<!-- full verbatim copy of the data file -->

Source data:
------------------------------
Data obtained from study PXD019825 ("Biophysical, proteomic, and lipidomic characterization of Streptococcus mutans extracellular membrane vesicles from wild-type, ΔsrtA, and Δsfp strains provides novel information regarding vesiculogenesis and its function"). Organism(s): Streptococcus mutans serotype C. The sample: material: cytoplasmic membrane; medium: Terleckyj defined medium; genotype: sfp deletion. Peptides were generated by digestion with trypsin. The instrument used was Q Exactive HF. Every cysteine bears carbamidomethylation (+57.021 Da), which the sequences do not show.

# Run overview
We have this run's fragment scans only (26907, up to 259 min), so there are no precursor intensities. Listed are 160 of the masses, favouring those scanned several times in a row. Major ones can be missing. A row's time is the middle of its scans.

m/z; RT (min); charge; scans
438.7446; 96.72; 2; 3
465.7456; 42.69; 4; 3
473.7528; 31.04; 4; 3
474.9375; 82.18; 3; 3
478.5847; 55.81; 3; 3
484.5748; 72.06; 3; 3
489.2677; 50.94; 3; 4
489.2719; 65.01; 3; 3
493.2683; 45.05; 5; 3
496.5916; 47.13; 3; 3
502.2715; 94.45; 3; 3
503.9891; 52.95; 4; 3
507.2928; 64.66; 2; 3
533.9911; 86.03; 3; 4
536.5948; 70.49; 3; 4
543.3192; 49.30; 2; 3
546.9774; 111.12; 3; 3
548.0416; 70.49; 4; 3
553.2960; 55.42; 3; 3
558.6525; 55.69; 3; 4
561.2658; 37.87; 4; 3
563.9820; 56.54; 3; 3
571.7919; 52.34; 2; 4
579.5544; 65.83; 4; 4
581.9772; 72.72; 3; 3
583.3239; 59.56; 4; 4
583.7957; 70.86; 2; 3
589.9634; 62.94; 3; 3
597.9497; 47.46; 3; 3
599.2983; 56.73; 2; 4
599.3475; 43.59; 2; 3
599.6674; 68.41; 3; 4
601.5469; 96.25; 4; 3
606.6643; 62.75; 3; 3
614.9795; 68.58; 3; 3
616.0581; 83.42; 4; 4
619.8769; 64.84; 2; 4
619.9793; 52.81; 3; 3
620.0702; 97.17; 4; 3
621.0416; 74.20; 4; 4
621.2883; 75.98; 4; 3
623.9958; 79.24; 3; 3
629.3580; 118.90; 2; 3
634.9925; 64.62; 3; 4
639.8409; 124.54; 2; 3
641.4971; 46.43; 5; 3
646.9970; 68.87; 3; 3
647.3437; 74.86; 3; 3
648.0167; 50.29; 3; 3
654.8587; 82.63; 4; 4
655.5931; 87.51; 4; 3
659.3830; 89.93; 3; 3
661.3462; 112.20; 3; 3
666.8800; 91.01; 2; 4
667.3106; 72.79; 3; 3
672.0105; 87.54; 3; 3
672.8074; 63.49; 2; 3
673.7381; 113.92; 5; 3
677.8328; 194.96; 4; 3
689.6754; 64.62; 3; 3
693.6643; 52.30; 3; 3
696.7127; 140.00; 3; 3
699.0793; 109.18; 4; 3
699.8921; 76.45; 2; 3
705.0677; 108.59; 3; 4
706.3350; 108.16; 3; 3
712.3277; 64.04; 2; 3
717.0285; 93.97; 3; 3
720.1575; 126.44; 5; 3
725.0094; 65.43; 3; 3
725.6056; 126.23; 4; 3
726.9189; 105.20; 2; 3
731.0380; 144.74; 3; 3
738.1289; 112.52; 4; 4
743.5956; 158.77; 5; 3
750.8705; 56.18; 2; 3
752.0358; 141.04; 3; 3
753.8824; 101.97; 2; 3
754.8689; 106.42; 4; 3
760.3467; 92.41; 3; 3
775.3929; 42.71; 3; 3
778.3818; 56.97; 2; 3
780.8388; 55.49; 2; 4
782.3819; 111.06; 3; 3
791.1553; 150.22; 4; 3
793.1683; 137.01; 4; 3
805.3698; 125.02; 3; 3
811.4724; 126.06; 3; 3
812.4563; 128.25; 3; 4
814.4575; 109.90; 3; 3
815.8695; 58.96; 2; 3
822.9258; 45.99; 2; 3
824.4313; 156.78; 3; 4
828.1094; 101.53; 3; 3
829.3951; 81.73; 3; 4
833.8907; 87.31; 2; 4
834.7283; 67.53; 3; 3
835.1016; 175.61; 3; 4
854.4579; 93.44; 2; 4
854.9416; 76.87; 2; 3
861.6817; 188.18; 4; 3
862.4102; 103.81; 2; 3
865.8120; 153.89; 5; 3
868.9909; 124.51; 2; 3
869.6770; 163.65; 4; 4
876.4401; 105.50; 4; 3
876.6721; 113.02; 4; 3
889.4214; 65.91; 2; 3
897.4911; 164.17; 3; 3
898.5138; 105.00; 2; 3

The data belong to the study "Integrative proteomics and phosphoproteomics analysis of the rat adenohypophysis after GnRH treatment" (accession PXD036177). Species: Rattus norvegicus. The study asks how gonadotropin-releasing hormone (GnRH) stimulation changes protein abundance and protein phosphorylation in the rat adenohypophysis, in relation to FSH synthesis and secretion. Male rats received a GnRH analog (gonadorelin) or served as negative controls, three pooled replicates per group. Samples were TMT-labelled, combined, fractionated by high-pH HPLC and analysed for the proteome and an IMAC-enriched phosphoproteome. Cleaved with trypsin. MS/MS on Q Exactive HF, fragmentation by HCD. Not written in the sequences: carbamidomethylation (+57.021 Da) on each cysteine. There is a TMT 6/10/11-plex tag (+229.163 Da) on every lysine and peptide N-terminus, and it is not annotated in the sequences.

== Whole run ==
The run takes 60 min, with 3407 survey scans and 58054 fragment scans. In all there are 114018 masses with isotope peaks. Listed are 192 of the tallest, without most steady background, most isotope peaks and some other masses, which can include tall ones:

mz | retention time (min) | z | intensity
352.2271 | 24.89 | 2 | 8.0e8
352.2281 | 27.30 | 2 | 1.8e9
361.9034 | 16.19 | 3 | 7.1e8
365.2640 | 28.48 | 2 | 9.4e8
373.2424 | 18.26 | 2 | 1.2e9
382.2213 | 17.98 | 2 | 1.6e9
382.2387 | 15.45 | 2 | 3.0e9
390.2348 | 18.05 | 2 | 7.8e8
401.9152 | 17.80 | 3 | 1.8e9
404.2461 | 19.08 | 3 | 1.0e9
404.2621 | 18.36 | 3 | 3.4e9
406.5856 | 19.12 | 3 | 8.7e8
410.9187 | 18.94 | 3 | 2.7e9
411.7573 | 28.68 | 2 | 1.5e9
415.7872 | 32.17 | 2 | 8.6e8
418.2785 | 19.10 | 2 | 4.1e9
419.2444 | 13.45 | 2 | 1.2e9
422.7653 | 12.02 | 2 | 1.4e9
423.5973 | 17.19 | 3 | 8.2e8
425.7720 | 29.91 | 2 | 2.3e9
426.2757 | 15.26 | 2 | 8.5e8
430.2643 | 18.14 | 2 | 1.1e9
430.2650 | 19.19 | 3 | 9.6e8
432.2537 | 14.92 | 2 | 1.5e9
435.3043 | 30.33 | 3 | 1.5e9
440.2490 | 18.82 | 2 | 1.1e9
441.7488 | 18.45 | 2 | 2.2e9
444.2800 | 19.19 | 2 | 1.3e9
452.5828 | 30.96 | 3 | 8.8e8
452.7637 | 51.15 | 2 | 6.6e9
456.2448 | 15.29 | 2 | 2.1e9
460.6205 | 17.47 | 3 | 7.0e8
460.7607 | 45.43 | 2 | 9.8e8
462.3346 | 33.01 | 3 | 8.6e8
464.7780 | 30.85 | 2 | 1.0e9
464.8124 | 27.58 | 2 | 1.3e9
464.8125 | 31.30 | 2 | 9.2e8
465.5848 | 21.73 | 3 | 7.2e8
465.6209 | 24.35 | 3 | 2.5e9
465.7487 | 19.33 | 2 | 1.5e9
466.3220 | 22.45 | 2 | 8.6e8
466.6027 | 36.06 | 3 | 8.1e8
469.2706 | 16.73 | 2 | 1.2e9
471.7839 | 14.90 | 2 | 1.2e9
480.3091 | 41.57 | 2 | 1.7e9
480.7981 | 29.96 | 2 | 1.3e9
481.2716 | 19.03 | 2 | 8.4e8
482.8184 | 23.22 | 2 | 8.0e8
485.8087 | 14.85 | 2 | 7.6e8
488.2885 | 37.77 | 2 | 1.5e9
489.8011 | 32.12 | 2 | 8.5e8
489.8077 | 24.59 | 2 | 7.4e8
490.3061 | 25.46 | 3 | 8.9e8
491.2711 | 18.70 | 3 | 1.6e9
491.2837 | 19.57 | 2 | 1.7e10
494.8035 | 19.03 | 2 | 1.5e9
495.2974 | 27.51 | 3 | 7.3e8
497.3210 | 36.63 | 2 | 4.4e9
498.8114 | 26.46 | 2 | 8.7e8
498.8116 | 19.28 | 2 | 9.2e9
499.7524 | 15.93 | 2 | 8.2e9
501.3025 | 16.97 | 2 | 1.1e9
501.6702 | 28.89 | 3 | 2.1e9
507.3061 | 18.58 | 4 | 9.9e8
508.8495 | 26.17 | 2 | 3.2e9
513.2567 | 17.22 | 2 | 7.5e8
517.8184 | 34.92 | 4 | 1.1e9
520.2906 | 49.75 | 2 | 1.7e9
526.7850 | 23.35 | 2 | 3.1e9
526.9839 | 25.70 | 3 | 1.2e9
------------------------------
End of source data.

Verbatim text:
Data obtained from study PXD019825 ("Biophysical, proteomic, and lipidomic characterization of Streptococcus mutans extracellular membrane vesicles from wild-type, ΔsrtA, and Δsfp strains provides novel information regarding vesiculogenesis and its function"). Organism(s): Streptococcus mutans serotype C. The sample: material: cytoplasmic membrane; medium: Terleckyj defined medium; genotype: sfp deletion. Peptides were generated by digestion with trypsin. The instrument used was Q Exactive HF. Every cysteine bears carbamidomethylation (+57.021 Da), which the sequences do not show.

# Run overview
We have this run's fragment scans only (26907, up to 259 min), so there are no precursor intensities. Listed are 160 of the masses, favouring those scanned several times in a row. Major ones can be missing. A row's time is the middle of its scans.

m/z; RT (min); charge; scans
438.7446; 96.72; 2; 3
465.7456; 42.69; 4; 3
473.7528; 31.04; 4; 3
474.9375; 82.18; 3; 3
478.5847; 55.81; 3; 3
484.5748; 72.06; 3; 3
489.2677; 50.94; 3; 4
489.2719; 65.01; 3; 3
493.2683; 45.05; 5; 3
496.5916; 47.13; 3; 3
502.2715; 94.45; 3; 3
503.9891; 52.95; 4; 3
507.2928; 64.66; 2; 3
533.9911; 86.03; 3; 4
536.5948; 70.49; 3; 4
543.3192; 49.30; 2; 3
546.9774; 111.12; 3; 3
548.0416; 70.49; 4; 3
553.2960; 55.42; 3; 3
558.6525; 55.69; 3; 4
561.2658; 37.87; 4; 3
563.9820; 56.54; 3; 3
571.7919; 52.34; 2; 4
579.5544; 65.83; 4; 4
581.9772; 72.72; 3; 3
583.3239; 59.56; 4; 4
583.7957; 70.86; 2; 3
589.9634; 62.94; 3; 3
597.9497; 47.46; 3; 3
599.2983; 56.73; 2; 4
599.3475; 43.59; 2; 3
599.6674; 68.41; 3; 4
601.5469; 96.25; 4; 3
606.6643; 62.75; 3; 3
614.9795; 68.58; 3; 3
616.0581; 83.42; 4; 4
619.8769; 64.84; 2; 4
619.9793; 52.81; 3; 3
620.0702; 97.17; 4; 3
621.0416; 74.20; 4; 4
621.2883; 75.98; 4; 3
623.9958; 79.24; 3; 3
629.3580; 118.90; 2; 3
634.9925; 64.62; 3; 4
639.8409; 124.54; 2; 3
641.4971; 46.43; 5; 3
646.9970; 68.87; 3; 3
647.3437; 74.86; 3; 3
648.0167; 50.29; 3; 3
654.8587; 82.63; 4; 4
655.5931; 87.51; 4; 3
659.3830; 89.93; 3; 3
661.3462; 112.20; 3; 3
666.8800; 91.01; 2; 4
667.3106; 72.79; 3; 3
672.0105; 87.54; 3; 3
672.8074; 63.49; 2; 3
673.7381; 113.92; 5; 3
677.8328; 194.96; 4; 3
689.6754; 64.62; 3; 3
693.6643; 52.30; 3; 3
696.7127; 140.00; 3; 3
699.0793; 109.18; 4; 3
699.8921; 76.45; 2; 3
705.0677; 108.59; 3; 4
706.3350; 108.16; 3; 3
712.3277; 64.04; 2; 3
717.0285; 93.97; 3; 3
720.1575; 126.44; 5; 3
725.0094; 65.43; 3; 3
725.6056; 126.23; 4; 3
726.9189; 105.20; 2; 3
731.0380; 144.74; 3; 3
738.1289; 112.52; 4; 4
743.5956; 158.77; 5; 3
750.8705; 56.18; 2; 3
752.0358; 141.04; 3; 3
753.8824; 101.97; 2; 3
754.8689; 106.42; 4; 3
760.3467; 92.41; 3; 3
775.3929; 42.71; 3; 3
778.3818; 56.97; 2; 3
780.8388; 55.49; 2; 4
782.3819; 111.06; 3; 3
791.1553; 150.22; 4; 3
793.1683; 137.01; 4; 3
805.3698; 125.02; 3; 3
811.4724; 126.06; 3; 3
812.4563; 128.25; 3; 4
814.4575; 109.90; 3; 3
815.8695; 58.96; 2; 3
822.9258; 45.99; 2; 3
824.4313; 156.78; 3; 4
828.1094; 101.53; 3; 3
829.3951; 81.73; 3; 4
833.8907; 87.31; 2; 4
834.7283; 67.53; 3; 3
835.1016; 175.61; 3; 4
854.4579; 93.44; 2; 4
854.9416; 76.87; 2; 3
861.6817; 188.18; 4; 3
862.4102; 103.81; 2; 3
865.8120; 153.89; 5; 3
868.9909; 124.51; 2; 3
869.6770; 163.65; 4; 4
876.4401; 105.50; 4; 3
876.6721; 113.02; 4; 3
889.4214; 65.91; 2; 3
897.4911; 164.17; 3; 3
898.5138; 105.00; 2; 3

The data belong to the study "Integrative proteomics and phosphoproteomics analysis of the rat adenohypophysis after GnRH treatment" (accession PXD036177). Species: Rattus norvegicus. The study asks how gonadotropin-releasing hormone (GnRH) stimulation changes protein abundance and protein phosphorylation in the rat adenohypophysis, in relation to FSH synthesis and secretion. Male rats received a GnRH analog (gonadorelin) or served as negative controls, three pooled replicates per group. Samples were TMT-labelled, combined, fractionated by high-pH HPLC and analysed for the proteome and an IMAC-enriched phosphoproteome. Cleaved with trypsin. MS/MS on Q Exactive HF, fragmentation by HCD. Not written in the sequences: carbamidomethylation (+57.021 Da) on each cysteine. There is a TMT 6/10/11-plex tag (+229.163 Da) on every lysine and peptide N-terminus, and it is not annotated in the sequences.

== Whole run ==
The run takes 60 min, with 3407 survey scans and 58054 fragment scans. In all there are 114018 masses with isotope peaks. Listed are 192 of the tallest, without most steady background, most isotope peaks and some other masses, which can include tall ones:

mz | retention time (min) | z | intensity
352.2271 | 24.89 | 2 | 8.0e8
352.2281 | 27.30 | 2 | 1.8e9
361.9034 | 16.19 | 3 | 7.1e8
365.2640 | 28.48 | 2 | 9.4e8
373.2424 | 18.26 | 2 | 1.2e9
382.2213 | 17.98 | 2 | 1.6e9
382.2387 | 15.45 | 2 | 3.0e9
390.2348 | 18.05 | 2 | 7.8e8
401.9152 | 17.80 | 3 | 1.8e9
404.2461 | 19.08 | 3 | 1.0e9
404.2621 | 18.36 | 3 | 3.4e9
406.5856 | 19.12 | 3 | 8.7e8
410.9187 | 18.94 | 3 | 2.7e9
411.7573 | 28.68 | 2 | 1.5e9
415.7872 | 32.17 | 2 | 8.6e8
418.2785 | 19.10 | 2 | 4.1e9
419.2444 | 13.45 | 2 | 1.2e9
422.7653 | 12.02 | 2 | 1.4e9
423.5973 | 17.19 | 3 | 8.2e8
425.7720 | 29.91 | 2 | 2.3e9
426.2757 | 15.26 | 2 | 8.5e8
430.2643 | 18.14 | 2 | 1.1e9
430.2650 | 19.19 | 3 | 9.6e8
432.2537 | 14.92 | 2 | 1.5e9
435.3043 | 30.33 | 3 | 1.5e9
440.2490 | 18.82 | 2 | 1.1e9
441.7488 | 18.45 | 2 | 2.2e9
444.2800 | 19.19 | 2 | 1.3e9
452.5828 | 30.96 | 3 | 8.8e8
452.7637 | 51.15 | 2 | 6.6e9
456.2448 | 15.29 | 2 | 2.1e9
460.6205 | 17.47 | 3 | 7.0e8
460.7607 | 45.43 | 2 | 9.8e8
462.3346 | 33.01 | 3 | 8.6e8
464.7780 | 30.85 | 2 | 1.0e9
464.8124 | 27.58 | 2 | 1.3e9
464.8125 | 31.30 | 2 | 9.2e8
465.5848 | 21.73 | 3 | 7.2e8
465.6209 | 24.35 | 3 | 2.5e9
465.7487 | 19.33 | 2 | 1.5e9
466.3220 | 22.45 | 2 | 8.6e8
466.6027 | 36.06 | 3 | 8.1e8
469.2706 | 16.73 | 2 | 1.2e9
471.7839 | 14.90 | 2 | 1.2e9
480.3091 | 41.57 | 2 | 1.7e9
480.7981 | 29.96 | 2 | 1.3e9
481.2716 | 19.03 | 2 | 8.4e8
482.8184 | 23.22 | 2 | 8.0e8
485.8087 | 14.85 | 2 | 7.6e8
488.2885 | 37.77 | 2 | 1.5e9
489.8011 | 32.12 | 2 | 8.5e8
489.8077 | 24.59 | 2 | 7.4e8
490.3061 | 25.46 | 3 | 8.9e8
491.2711 | 18.70 | 3 | 1.6e9
491.2837 | 19.57 | 2 | 1.7e10
494.8035 | 19.03 | 2 | 1.5e9
495.2974 | 27.51 | 3 | 7.3e8
497.3210 | 36.63 | 2 | 4.4e9
498.8114 | 26.46 | 2 | 8.7e8
498.8116 | 19.28 | 2 | 9.2e9
499.7524 | 15.93 | 2 | 8.2e9
501.3025 | 16.97 | 2 | 1.1e9
501.6702 | 28.89 | 3 | 2.1e9
507.3061 | 18.58 | 4 | 9.9e8
508.8495 | 26.17 | 2 | 3.2e9
513.2567 | 17.22 | 2 | 7.5e8
517.8184 | 34.92 | 4 | 1.1e9
520.2906 | 49.75 | 2 | 1.7e9
526.7850 | 23.35 | 2 | 3.1e9
526.9839 | 25.70 | 3 | 1.2e9